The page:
Sunday, June 15, 2003

Did you ever wonder while you were watching Michael Jordan running up the court, dibbling a basketball and shooting a game-winning final-second shot how a ball bounces?

If so, here is the answer. A basketball bounces because of air and gravity. Air makes the ball bounce because air does not want to stay up. Air wants to go down. It is like that old saying---"what goes up, must come down." This old saying is true and also describes gravity.

Scientific properties of a basketball also help to explain why if you bounce the ball hard, it will go high, But if you make a small bounce, the ball will not bounce much. This is because of elasticity. Elasticity is defined as an object's property of changing shape when the deforming force is removed. A basketball is elastic. So, when it hits a hard surface, the ball's shape is deformed and kinetic energy (energy in motion) is changed to and stored as potential energy (energy that is stored). Once the basketball returns to its original shape, potential energy is changed back into kinetic energy and makes the ball bounce. Based on this scientific principle, pulling a little muscle into your dribbling will help you make the basketball bounce higher.

Air and gravity play important roles in basketball. You have probably noticed how important air is when your ball is deflated or without air. Does a basketball without air bounce? NO! So, you need to keep your basketball filled with air. But, air only supplies a part of the energy storage in an under-inflated basketball. Another player in a basketball's energy supply is the ball's leathery skin. But, the skin does a bad job of storing the energy it gets from being bounced. It is like a leather belt. It is not very elastic. It quickly loses the energy it gets as thermal energy. These scientific properties of a ball make having a well-inflated basketball important.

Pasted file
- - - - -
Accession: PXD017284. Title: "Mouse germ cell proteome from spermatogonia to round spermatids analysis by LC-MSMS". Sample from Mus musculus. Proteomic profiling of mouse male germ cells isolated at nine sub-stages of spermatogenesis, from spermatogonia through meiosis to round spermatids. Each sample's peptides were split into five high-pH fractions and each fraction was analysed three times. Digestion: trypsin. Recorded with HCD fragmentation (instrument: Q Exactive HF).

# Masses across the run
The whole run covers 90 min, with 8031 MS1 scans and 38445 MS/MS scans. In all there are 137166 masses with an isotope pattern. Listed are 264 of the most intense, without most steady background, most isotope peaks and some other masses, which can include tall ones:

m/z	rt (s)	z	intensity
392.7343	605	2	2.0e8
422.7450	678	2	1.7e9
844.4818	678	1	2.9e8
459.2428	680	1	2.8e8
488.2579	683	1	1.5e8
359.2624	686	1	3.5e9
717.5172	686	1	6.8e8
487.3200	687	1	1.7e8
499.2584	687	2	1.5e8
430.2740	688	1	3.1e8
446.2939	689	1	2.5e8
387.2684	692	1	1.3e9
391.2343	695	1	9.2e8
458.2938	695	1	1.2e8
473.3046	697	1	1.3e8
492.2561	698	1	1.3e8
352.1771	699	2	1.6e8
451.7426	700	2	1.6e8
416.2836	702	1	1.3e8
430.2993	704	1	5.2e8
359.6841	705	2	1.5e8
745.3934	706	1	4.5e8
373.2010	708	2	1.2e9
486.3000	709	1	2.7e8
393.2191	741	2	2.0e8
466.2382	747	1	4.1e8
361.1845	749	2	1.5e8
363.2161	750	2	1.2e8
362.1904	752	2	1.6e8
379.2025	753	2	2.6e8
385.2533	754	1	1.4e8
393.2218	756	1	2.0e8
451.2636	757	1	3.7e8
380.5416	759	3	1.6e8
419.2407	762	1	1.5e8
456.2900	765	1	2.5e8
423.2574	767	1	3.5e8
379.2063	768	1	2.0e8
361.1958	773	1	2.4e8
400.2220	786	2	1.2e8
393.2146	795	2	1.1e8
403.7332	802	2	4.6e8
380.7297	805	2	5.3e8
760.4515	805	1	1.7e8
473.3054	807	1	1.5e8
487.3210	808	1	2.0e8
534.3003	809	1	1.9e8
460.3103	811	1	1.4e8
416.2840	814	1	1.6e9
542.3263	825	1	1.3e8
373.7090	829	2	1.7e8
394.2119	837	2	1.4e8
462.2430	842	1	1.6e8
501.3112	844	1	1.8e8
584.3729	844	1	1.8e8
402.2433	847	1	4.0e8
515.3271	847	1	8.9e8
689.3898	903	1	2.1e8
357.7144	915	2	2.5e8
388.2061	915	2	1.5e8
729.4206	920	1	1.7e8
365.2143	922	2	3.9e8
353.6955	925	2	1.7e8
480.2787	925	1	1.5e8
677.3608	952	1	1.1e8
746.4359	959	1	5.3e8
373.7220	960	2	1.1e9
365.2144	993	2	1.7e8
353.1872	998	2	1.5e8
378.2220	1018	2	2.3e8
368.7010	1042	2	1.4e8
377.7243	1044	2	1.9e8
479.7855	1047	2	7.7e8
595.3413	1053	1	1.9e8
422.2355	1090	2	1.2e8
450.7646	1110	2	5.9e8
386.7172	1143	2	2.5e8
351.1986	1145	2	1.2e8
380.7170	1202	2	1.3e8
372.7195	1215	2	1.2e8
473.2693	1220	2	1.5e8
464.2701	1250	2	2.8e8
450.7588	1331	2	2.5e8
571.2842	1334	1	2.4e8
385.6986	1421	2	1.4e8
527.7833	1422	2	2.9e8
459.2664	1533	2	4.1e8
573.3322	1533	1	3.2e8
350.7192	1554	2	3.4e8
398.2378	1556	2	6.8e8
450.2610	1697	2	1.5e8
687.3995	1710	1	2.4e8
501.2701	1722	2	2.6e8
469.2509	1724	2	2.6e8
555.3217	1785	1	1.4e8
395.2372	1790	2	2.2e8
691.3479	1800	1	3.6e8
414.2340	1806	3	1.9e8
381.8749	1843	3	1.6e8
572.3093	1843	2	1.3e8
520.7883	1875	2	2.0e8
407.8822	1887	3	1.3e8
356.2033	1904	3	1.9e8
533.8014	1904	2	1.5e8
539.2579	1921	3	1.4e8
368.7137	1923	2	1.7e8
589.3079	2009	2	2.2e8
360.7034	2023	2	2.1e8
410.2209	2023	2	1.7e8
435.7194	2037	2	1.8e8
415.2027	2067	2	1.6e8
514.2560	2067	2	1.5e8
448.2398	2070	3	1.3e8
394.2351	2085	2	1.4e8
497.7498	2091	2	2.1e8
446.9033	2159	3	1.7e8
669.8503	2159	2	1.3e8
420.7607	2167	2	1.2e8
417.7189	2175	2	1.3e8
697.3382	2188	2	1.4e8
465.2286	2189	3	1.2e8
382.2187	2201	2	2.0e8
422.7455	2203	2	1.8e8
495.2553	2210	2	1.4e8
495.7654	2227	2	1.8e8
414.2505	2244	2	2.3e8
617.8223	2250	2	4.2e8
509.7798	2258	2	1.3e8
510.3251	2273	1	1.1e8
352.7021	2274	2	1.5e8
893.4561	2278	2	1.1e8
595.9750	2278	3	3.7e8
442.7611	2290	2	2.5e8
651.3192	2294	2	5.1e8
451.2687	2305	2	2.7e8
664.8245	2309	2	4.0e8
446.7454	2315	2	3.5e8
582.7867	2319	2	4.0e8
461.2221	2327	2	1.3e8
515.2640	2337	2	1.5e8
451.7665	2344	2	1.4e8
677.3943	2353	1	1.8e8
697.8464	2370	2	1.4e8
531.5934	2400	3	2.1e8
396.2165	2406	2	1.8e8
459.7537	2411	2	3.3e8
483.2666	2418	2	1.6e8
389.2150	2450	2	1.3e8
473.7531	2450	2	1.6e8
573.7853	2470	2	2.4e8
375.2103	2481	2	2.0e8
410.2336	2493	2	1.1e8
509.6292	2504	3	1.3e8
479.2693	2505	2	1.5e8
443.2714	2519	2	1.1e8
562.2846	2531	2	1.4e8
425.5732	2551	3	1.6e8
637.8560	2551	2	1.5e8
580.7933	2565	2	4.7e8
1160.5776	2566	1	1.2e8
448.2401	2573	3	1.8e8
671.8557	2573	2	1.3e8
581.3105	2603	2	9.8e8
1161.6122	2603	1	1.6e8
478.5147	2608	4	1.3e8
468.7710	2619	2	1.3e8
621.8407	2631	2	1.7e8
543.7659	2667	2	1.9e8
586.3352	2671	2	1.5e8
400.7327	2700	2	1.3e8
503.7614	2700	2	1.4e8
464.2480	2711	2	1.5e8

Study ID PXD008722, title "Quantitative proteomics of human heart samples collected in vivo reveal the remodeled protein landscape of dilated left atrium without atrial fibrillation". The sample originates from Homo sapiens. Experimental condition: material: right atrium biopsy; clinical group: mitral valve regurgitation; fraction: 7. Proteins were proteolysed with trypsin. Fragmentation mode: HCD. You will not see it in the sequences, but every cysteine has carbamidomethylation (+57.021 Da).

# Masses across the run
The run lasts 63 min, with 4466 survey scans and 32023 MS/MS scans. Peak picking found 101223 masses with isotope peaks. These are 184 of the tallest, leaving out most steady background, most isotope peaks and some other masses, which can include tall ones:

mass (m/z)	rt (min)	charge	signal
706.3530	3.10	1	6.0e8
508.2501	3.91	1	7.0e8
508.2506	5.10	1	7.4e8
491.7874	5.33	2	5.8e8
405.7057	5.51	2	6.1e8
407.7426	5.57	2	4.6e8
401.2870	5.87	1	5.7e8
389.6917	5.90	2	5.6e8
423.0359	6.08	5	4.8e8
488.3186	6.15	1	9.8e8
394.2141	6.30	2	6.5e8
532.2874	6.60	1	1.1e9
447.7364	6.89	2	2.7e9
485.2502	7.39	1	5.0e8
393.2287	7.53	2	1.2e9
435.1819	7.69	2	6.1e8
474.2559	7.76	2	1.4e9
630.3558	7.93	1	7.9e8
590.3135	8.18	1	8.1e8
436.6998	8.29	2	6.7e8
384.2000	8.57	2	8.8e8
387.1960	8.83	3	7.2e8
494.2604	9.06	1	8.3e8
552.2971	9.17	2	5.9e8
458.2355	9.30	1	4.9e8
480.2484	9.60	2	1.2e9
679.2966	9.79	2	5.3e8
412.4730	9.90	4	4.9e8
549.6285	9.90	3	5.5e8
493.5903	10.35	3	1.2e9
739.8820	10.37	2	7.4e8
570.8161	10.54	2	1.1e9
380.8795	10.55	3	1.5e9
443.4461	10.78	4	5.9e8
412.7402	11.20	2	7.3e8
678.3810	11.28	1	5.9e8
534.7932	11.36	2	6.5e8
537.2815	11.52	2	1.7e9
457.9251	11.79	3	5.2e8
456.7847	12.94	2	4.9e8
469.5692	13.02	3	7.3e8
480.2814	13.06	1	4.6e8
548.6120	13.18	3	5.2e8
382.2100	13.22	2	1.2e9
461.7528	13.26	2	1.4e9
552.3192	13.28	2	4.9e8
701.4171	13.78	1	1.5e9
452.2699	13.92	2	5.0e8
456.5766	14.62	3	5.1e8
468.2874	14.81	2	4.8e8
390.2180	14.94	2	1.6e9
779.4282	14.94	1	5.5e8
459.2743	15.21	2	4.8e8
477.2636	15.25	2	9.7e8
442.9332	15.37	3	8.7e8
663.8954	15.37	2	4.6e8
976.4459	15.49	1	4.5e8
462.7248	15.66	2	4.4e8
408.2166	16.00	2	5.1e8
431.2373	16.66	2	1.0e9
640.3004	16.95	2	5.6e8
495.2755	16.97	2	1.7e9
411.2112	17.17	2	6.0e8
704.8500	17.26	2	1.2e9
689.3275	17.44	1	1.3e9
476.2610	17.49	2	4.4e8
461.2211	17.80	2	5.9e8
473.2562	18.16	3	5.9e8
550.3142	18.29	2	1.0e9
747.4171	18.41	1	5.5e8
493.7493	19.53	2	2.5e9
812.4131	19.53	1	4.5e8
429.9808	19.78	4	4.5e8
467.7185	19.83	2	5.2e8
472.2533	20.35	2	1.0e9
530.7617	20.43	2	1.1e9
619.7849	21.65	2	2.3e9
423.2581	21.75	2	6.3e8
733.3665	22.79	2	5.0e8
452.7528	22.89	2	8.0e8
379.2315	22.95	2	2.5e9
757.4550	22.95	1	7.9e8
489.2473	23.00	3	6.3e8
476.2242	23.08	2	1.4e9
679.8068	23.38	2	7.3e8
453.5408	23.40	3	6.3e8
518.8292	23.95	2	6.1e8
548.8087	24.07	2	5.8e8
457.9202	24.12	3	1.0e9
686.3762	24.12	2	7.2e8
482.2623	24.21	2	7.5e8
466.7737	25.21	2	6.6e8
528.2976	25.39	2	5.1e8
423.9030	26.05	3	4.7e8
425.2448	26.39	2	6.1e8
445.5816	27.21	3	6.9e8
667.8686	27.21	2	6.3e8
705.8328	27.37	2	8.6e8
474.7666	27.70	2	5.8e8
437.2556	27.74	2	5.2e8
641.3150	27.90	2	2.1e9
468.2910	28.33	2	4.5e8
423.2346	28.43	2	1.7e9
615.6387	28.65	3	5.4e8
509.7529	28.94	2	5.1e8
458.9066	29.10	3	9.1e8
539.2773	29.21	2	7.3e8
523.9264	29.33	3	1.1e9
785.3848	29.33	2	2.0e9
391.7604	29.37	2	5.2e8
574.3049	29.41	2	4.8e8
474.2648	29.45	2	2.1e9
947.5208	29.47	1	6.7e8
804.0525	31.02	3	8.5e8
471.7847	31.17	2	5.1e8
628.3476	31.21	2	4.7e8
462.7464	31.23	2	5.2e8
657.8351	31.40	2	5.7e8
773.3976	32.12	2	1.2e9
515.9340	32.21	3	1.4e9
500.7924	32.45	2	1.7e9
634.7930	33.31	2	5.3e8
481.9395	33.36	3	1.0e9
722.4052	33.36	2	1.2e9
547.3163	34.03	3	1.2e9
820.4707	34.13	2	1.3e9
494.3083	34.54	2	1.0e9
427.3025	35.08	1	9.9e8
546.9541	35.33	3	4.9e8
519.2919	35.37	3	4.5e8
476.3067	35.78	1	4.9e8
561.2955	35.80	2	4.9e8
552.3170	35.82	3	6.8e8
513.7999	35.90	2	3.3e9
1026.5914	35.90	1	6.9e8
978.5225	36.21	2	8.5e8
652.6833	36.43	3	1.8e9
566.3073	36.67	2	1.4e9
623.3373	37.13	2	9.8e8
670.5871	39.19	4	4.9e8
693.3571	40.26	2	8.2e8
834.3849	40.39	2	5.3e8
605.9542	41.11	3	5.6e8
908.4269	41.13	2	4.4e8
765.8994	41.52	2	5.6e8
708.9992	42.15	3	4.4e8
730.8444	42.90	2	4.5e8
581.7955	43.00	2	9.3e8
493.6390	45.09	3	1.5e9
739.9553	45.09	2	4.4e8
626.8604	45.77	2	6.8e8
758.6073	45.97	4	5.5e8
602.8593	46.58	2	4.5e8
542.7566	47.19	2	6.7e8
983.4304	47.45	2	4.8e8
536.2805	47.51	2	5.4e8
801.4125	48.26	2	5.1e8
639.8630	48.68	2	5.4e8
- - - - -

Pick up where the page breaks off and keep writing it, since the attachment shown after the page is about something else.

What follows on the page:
Science in sports is not limited to how a basketball bounces. The following website provides more details of how science is a key player in the entire game of basketball: http: //www.physics.utoronto.ca/~rbhat/bball/physics/.

Little Lion Experiment:

Materials:

• Different types of balls (basketball, baseball, tennis balls, football, etc.)
• Measuring stick
• Paper and pencil
• Teammate

Procedures:

1. Take one ball at a time and bounce it.
2. Have a teammate use a measuring stick to determine how high that ball bounced.
3. Record the type of ball you bounced and how high it bounced.
4. Figure out which type of ball bounced the highest. Why? (Hint: Remember air and gravity. Shape is also important.)
5. Pick a sport and play it often. Participating in sports is good for your heart and head.